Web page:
In 2006–2010, the RPR was a member of coalition "The Other Russia". Since 2010 it is a member of the liberal coalition "For Russia without Lawlessness and Corruption" and a member of non-registered People's Freedom Party based on this coalition. People's Freedom Party will continue to work on the base of Republican Party and it may be renamed.
In 2011, party's dissolution was held to be unlawful by the European Court of Human Rights. In January 2012, following the entry into force of the ECtHR’s judgment, the Supreme Court of the Russian Federation quashed its 2007 decision to dissolve the party.
Merger with PARNAS and recent elections
On its 15th congress on 16 June 2012 RPR merged with PARNAS and took the name RPR-PARNAS.
In 2015 it was rebranded to just PARNAS.
The ideology of the RPR-PARNAS is liberalism, federalism and human rights. In his interview, Kasyanov said "there is no higher value for the government than human rights." He defined ideological stance of PRP-PARNAS as right-of-center liberalism.
- Mikhail Kasyanov (since 2006)
- Vladimir Ryzhkov (2012-2014)
- Boris Nemtsov (2012 - until his assassination on 27 February 2015)
- Federal Political Council of RPR-PARNAS
- Mikhail Kasyanov
- Boris Nemtsov (until his assassination on 27 February 2015)
- Ilya Yashin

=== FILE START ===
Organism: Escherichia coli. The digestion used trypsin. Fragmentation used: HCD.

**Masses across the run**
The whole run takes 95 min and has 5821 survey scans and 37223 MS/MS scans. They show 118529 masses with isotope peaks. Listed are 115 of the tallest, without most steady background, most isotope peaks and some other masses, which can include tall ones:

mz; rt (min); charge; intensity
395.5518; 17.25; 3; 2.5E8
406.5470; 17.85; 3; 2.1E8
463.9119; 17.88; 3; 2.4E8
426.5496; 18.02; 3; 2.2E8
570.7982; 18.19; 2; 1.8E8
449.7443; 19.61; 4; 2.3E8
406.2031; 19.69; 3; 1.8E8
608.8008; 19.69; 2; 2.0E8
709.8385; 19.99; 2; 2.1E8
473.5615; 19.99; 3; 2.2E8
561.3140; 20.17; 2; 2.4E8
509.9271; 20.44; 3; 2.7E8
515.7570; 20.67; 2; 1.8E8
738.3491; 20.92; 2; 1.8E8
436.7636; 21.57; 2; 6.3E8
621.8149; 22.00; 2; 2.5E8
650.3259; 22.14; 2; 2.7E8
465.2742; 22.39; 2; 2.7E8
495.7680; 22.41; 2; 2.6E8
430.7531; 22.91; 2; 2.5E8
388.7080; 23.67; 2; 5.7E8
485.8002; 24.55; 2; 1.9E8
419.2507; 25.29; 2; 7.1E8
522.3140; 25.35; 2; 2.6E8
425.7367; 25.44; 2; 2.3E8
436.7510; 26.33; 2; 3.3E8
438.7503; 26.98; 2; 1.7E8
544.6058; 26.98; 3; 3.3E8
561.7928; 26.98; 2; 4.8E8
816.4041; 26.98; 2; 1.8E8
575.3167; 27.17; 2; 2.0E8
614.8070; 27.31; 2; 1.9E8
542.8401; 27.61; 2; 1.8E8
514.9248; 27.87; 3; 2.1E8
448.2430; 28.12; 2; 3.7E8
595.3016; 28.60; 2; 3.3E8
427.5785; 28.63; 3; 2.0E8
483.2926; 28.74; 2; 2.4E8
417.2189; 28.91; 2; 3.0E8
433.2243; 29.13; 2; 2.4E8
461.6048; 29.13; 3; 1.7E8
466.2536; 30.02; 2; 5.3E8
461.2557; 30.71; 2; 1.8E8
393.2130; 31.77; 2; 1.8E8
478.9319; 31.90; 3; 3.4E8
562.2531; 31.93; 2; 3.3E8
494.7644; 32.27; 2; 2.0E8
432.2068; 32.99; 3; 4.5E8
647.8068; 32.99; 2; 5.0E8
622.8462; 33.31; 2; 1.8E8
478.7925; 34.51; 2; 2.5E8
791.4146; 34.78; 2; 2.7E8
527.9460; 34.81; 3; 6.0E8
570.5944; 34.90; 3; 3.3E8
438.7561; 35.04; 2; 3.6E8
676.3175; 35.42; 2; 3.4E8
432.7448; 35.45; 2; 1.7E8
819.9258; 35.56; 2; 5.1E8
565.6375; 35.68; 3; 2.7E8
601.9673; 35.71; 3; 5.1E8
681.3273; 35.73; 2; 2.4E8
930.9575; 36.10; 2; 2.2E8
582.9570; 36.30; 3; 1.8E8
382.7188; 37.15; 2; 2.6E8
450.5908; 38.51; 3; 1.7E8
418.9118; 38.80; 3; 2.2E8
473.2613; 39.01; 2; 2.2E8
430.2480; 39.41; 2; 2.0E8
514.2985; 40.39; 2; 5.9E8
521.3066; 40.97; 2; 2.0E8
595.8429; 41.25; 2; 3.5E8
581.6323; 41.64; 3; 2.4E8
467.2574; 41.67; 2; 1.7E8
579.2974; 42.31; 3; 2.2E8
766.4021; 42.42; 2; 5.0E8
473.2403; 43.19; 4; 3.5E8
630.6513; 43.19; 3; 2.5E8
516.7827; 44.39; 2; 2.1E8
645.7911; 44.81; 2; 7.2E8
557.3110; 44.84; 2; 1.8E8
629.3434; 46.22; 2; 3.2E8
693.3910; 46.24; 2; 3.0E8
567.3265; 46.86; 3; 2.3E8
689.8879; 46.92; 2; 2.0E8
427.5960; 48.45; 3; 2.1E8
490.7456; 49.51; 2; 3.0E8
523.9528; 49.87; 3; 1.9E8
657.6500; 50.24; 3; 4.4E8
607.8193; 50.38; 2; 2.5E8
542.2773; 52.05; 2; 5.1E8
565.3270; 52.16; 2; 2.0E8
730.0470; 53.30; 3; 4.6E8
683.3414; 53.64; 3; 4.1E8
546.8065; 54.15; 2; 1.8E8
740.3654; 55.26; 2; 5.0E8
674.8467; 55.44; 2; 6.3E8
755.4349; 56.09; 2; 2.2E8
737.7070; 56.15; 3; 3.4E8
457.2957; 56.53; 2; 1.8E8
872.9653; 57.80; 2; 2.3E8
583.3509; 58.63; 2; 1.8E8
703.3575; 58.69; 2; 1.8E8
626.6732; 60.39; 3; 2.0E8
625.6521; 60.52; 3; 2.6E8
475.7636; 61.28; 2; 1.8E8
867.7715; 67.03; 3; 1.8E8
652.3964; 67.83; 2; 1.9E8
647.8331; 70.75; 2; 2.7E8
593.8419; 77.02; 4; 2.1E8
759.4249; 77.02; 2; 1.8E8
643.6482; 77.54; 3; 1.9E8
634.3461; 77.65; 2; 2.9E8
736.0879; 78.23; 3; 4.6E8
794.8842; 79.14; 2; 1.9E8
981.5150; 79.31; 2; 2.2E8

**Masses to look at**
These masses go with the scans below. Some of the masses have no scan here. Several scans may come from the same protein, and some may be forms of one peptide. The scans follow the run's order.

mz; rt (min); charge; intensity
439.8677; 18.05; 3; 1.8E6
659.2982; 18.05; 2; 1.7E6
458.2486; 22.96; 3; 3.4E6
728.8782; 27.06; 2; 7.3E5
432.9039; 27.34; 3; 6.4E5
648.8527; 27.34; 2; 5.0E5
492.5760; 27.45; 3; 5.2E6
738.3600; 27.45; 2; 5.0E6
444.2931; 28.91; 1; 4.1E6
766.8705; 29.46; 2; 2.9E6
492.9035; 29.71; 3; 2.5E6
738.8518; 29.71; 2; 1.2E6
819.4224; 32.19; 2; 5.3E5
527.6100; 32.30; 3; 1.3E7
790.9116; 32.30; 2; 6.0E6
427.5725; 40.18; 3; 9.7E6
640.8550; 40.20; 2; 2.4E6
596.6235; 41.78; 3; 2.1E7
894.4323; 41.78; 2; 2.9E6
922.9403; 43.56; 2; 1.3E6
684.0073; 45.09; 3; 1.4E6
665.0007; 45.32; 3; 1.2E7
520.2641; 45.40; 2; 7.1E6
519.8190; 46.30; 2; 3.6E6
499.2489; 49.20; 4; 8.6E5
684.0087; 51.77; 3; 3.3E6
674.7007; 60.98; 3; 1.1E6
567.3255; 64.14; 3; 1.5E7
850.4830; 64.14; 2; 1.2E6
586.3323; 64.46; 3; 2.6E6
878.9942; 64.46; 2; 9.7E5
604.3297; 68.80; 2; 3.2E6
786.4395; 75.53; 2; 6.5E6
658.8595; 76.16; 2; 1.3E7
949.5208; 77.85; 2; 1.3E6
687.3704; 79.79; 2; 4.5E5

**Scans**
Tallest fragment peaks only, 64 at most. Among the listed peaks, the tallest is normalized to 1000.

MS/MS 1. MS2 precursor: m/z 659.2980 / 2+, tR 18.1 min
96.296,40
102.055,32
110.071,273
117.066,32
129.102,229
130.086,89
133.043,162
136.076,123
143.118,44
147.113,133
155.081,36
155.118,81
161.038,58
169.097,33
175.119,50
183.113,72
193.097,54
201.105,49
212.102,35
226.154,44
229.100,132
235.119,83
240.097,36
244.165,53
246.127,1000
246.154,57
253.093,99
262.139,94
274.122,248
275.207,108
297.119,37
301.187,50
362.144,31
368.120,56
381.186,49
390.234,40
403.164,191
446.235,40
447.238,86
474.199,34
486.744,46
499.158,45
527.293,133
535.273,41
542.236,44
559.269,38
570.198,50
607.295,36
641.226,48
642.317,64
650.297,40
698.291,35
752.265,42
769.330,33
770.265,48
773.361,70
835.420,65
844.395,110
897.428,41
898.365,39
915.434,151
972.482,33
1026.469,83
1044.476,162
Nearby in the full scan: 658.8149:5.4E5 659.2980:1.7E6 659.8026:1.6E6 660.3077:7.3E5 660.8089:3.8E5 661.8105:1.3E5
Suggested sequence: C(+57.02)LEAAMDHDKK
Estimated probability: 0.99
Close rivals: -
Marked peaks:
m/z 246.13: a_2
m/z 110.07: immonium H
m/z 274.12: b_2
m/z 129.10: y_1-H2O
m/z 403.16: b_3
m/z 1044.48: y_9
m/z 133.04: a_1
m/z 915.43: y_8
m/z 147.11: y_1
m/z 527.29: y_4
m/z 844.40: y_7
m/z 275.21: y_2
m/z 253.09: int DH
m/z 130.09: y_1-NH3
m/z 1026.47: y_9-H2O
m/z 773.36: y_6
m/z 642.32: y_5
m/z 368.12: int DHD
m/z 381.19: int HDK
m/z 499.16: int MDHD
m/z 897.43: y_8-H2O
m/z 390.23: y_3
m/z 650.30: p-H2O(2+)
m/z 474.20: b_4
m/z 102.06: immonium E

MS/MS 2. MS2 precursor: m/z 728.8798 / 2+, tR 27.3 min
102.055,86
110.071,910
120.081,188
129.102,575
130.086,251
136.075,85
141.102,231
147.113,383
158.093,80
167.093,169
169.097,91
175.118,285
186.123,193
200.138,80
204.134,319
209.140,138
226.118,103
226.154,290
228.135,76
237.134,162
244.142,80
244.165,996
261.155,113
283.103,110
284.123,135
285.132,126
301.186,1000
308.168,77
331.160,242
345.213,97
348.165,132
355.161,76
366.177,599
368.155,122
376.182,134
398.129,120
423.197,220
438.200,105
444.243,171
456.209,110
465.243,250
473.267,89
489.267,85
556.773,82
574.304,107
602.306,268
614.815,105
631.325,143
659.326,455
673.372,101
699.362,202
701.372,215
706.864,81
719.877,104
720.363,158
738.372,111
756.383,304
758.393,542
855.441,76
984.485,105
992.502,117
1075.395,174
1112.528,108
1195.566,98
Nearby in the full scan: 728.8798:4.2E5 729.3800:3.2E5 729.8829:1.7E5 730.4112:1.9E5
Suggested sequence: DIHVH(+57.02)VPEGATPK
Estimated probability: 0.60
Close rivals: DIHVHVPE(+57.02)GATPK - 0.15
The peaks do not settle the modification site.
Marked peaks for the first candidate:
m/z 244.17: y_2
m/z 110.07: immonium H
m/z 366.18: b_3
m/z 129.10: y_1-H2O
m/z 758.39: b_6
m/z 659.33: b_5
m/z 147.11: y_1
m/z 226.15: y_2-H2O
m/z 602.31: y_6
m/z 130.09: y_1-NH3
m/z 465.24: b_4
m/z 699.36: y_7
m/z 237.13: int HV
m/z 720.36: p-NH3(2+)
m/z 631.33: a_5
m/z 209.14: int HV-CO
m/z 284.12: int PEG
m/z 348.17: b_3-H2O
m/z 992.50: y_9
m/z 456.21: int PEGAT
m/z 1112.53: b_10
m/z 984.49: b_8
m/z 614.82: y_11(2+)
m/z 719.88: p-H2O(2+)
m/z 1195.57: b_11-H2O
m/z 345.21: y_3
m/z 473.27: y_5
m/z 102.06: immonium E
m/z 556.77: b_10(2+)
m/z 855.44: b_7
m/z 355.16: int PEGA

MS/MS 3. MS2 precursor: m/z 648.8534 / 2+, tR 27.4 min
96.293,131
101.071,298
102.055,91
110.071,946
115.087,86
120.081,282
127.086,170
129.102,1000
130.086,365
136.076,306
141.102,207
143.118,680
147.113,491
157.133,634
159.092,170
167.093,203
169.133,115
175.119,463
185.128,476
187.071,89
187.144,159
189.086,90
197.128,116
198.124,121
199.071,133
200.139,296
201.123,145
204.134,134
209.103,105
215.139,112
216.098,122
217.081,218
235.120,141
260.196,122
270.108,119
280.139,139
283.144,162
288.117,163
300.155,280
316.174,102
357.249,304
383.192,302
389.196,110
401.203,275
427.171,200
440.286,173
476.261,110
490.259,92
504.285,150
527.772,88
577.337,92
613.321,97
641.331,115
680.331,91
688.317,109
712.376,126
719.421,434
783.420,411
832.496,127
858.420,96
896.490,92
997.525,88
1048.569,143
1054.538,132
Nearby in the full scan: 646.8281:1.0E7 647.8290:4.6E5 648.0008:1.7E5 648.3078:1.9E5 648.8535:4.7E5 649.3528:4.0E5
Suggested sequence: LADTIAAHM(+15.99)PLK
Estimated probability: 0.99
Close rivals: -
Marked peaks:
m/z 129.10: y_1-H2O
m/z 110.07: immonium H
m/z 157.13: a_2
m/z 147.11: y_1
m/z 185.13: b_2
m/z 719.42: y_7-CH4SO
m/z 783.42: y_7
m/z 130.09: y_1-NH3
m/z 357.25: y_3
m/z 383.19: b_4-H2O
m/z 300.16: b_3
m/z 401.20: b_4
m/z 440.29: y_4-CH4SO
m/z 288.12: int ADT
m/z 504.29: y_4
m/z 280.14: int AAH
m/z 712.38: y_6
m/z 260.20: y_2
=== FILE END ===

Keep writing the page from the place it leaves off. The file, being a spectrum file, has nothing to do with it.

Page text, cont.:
- Valentina Melnikova (former co-chair of the party)
- Sergey Aleksashenko
- Konstantin Merzlikin
- Vadim Prokhorov
- Alexander Berstenev
|Wikimedia Commons has media related to Republican Party of Russia – People's Freedom Party.|
- "В Москве прошел 15-й восстановительный и объединительный съезд Республиканской партии России - Партии народной свободы" (in Russian). Republican Party of Russia. June 16, 2012.
- "Two Russian parties merge in push against Putin". Reuters. Retrieved 4 March 2015.
- "HUDOC Search Page". Retrieved 4 March 2015.
- ВС РФ отменил решение о ликвидации Республиканской партии России. http://rapsinews.ru
- "OnlineTV.ru - первое интерактивное телевидение". Retrieved 4 March 2015.
- Official website
- St Petersburg branch of RPR-PARNAS
- The website of Vladimir Ryzhkov
- The 2011 website of the Republican Party (Internet Archive)
- About the party
- Russia’s Republican Party Legal Again
- Russia’s Republican Party re-registered
- Two Russian parties merge in push against Putin